Since the death of John Dewey ten years ago, his thought has been the subject of a number of works, some of the most significant of which deal with his philosophy of law and of justice. The question of his conception of justice arises out of his general effort to show that the resolution of moral conflicts between various claimants is possible by the use of the scientific method, by which is meant intelligent examination justified by reliable public test through reference to consequences. This entails the formulation of a norm of justice that is both valid (true) and morally binding (obligatory). Excluding the "positivistic" methodological materialists, who question the very possibility of ethical knowledge based on experimental grounds, there is disagreement among the pragmatic ethical naturalists themselves as to what a norm of justice would entail. The observation has been made that this disagreement is due mainly to the ambiguity of Dewey's argument. It is said that his position lends itself to two divergent interpretations, both of which have lead to types of reductionism, one of whose consequences is the impossibility of applying instrumentalistic ethics to a particular issue. To say the least, this is most unfortunate in an area known as practical philosophy. One aspect in the overall solution to the acknowledged ambiguity in Dewey's own treatment of "justice" is an examination of the context out of which emerged his initial concern with this "virtue." It will be the attempt of this paper to present this context by correlating Dewey's thought on the ethical foundation for the pragmatic conception of justice. The context is one of concern with the Right and the Good. And, the resolution of the problem (the problem of the impossibility of applying instrumentalistic ethics to a particular issue) will be seen to have its ethical basis in Dewey's insistence that we cannot go from the idea of duty in general to some particular act as dutiful unless we make a "connection" between Right (the best way of doing something) and Good (the object that is to be attained).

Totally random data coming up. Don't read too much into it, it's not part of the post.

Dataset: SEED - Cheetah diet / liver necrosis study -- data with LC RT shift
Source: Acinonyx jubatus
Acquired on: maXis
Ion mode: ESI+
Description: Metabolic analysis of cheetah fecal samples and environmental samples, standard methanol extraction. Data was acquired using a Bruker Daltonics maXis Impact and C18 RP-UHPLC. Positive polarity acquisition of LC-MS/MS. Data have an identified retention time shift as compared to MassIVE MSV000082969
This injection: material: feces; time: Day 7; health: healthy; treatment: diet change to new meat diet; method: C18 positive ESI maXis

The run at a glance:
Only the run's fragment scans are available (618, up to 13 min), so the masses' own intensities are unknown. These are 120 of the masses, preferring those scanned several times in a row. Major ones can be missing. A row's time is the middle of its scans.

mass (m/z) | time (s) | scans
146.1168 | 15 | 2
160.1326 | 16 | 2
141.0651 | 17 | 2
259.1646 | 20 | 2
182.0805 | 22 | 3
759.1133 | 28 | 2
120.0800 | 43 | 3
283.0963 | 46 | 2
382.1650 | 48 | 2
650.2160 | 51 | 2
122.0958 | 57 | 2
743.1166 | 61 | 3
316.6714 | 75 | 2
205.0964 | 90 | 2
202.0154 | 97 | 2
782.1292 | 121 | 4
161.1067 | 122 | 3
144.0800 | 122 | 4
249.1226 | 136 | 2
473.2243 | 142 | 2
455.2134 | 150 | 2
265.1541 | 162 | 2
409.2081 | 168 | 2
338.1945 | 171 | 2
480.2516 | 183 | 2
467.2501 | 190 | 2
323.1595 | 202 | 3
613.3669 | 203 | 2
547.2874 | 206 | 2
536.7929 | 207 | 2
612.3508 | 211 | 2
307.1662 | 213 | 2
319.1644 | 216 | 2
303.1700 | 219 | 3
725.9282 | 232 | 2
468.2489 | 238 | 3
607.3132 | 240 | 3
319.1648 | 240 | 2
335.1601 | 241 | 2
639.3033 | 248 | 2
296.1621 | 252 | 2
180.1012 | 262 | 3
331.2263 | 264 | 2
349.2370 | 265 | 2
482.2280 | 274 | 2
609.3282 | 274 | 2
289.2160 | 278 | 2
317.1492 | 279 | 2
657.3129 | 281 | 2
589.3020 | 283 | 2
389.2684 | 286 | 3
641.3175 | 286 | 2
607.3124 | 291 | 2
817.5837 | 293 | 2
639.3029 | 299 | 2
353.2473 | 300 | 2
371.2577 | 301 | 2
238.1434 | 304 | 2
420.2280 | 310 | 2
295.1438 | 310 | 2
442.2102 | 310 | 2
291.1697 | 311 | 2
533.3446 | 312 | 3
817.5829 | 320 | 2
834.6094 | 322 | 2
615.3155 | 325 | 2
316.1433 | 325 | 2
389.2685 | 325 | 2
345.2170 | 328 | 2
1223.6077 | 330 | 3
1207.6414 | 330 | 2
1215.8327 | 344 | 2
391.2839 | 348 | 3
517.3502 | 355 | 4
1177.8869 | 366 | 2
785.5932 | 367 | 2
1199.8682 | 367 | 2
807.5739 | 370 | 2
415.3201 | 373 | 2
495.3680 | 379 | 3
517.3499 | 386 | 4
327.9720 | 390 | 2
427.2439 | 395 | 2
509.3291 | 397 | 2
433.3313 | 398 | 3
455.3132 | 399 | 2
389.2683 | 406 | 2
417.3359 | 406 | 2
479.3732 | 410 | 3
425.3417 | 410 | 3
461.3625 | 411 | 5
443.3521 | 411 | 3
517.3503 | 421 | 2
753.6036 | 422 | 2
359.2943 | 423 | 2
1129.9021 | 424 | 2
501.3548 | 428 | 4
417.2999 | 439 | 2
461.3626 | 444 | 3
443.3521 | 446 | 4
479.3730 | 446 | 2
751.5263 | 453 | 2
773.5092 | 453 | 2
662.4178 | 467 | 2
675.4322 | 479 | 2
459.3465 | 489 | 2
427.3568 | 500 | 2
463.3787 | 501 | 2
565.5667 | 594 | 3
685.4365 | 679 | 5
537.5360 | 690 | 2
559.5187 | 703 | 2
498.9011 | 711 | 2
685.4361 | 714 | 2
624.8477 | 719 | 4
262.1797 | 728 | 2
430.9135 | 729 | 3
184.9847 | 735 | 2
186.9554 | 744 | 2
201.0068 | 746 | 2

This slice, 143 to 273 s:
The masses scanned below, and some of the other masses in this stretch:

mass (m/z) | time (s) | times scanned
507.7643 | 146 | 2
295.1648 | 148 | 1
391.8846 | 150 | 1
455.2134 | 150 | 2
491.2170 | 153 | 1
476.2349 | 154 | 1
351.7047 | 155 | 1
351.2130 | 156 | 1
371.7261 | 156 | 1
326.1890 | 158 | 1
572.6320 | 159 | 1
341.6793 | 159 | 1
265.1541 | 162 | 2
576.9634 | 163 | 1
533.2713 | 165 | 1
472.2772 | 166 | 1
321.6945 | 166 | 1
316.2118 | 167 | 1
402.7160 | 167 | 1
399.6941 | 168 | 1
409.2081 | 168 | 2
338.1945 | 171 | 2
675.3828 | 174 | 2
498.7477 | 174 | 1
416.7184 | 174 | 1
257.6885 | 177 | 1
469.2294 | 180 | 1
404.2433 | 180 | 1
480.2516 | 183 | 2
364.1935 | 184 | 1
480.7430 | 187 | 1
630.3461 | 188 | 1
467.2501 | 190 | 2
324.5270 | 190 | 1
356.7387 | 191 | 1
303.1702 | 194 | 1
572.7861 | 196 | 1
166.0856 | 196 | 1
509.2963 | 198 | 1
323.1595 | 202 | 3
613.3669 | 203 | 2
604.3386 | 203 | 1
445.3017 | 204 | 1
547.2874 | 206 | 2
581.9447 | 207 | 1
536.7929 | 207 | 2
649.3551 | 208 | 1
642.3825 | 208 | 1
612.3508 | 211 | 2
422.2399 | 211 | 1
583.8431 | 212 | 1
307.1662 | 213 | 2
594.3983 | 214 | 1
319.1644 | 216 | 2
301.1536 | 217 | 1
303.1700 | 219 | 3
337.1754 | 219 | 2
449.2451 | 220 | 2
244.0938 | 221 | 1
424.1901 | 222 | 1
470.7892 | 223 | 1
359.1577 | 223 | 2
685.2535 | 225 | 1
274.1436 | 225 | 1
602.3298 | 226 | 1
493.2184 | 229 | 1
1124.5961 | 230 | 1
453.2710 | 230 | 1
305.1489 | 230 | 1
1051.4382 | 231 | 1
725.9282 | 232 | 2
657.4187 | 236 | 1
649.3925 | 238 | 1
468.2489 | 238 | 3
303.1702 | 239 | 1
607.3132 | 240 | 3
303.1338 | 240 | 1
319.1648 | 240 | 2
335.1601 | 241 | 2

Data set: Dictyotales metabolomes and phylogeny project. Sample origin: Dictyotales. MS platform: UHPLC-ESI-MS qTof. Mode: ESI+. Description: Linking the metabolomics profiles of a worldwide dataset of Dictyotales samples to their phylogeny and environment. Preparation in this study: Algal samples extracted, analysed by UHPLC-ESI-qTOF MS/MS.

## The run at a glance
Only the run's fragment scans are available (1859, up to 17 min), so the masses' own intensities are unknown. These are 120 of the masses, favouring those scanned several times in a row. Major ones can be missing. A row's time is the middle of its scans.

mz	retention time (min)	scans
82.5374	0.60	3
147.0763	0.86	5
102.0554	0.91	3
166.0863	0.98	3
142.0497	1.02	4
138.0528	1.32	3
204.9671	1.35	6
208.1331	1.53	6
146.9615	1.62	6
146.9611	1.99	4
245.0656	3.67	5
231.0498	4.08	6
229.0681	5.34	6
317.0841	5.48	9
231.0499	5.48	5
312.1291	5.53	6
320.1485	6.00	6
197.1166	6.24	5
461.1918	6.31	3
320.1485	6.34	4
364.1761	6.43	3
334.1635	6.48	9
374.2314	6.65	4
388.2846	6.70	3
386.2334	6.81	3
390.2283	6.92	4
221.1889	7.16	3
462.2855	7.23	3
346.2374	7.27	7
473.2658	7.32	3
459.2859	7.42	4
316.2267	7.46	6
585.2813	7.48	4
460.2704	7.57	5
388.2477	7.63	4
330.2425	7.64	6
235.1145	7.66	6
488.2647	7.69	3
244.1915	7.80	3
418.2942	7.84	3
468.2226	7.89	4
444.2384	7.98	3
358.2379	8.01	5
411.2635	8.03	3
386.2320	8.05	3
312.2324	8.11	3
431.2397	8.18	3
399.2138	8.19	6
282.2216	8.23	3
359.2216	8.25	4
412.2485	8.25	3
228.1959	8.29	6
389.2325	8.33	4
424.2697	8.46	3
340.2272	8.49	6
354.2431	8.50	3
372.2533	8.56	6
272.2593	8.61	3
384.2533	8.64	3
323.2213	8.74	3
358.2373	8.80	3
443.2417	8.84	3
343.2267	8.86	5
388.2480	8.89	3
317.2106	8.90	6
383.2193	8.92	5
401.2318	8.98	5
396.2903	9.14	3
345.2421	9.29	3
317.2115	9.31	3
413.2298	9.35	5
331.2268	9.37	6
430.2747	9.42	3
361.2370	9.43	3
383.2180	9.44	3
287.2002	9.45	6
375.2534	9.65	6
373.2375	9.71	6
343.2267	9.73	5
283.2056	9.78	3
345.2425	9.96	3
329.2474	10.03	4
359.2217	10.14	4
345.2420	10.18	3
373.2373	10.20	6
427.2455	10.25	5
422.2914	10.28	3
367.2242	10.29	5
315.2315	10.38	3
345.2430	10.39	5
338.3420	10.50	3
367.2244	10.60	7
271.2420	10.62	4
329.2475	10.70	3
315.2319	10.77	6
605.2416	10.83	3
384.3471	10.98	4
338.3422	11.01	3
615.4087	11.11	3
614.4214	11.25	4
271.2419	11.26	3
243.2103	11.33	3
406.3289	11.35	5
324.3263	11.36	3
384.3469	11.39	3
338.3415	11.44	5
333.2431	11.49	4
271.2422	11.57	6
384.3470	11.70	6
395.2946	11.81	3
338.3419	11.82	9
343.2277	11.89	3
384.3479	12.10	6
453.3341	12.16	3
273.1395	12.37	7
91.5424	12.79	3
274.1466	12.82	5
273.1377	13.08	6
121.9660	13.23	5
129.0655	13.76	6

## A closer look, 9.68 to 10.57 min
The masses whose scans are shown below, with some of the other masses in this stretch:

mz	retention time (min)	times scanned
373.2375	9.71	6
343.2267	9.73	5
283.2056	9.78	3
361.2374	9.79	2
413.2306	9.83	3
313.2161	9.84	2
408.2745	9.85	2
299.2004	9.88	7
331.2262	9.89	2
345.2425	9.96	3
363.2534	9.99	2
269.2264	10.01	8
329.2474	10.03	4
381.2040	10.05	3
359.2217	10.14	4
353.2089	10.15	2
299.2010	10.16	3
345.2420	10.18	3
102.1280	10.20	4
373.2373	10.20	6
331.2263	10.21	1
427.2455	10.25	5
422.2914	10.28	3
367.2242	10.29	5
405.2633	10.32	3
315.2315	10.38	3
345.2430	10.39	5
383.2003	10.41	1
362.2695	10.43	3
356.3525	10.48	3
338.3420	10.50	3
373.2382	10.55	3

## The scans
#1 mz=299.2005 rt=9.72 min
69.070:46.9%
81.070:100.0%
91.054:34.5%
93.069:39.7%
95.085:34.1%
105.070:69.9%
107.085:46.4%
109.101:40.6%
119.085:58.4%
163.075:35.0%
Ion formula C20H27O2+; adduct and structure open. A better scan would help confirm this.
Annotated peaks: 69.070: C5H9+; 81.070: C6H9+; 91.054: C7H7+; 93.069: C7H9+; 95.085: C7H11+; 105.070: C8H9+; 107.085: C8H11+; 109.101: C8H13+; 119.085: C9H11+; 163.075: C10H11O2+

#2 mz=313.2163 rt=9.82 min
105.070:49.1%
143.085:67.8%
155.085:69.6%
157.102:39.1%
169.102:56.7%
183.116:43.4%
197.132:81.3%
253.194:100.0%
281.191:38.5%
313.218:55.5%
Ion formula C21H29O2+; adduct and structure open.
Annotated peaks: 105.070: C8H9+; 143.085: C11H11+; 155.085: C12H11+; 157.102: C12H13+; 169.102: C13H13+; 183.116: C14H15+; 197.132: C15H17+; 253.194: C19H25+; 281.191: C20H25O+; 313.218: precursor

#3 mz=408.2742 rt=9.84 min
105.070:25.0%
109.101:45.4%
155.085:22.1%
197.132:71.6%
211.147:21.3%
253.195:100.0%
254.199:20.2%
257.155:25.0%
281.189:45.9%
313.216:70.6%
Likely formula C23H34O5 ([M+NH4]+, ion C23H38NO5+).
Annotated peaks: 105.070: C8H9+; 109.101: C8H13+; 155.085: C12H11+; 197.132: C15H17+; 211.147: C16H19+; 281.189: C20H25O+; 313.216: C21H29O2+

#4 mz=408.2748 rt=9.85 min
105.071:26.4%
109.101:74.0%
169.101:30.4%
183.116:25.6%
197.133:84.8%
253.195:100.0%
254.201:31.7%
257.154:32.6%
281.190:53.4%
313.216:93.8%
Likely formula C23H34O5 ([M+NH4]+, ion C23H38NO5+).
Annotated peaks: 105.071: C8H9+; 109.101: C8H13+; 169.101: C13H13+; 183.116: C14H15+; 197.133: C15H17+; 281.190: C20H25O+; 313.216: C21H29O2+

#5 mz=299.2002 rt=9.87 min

The Ethical Foundation for the Pragmatic Conception of Justice,
16 Vanderbilt Law Review
Available at: https://scholarship.law.vanderbilt.edu/vlr/vol16/iss1/8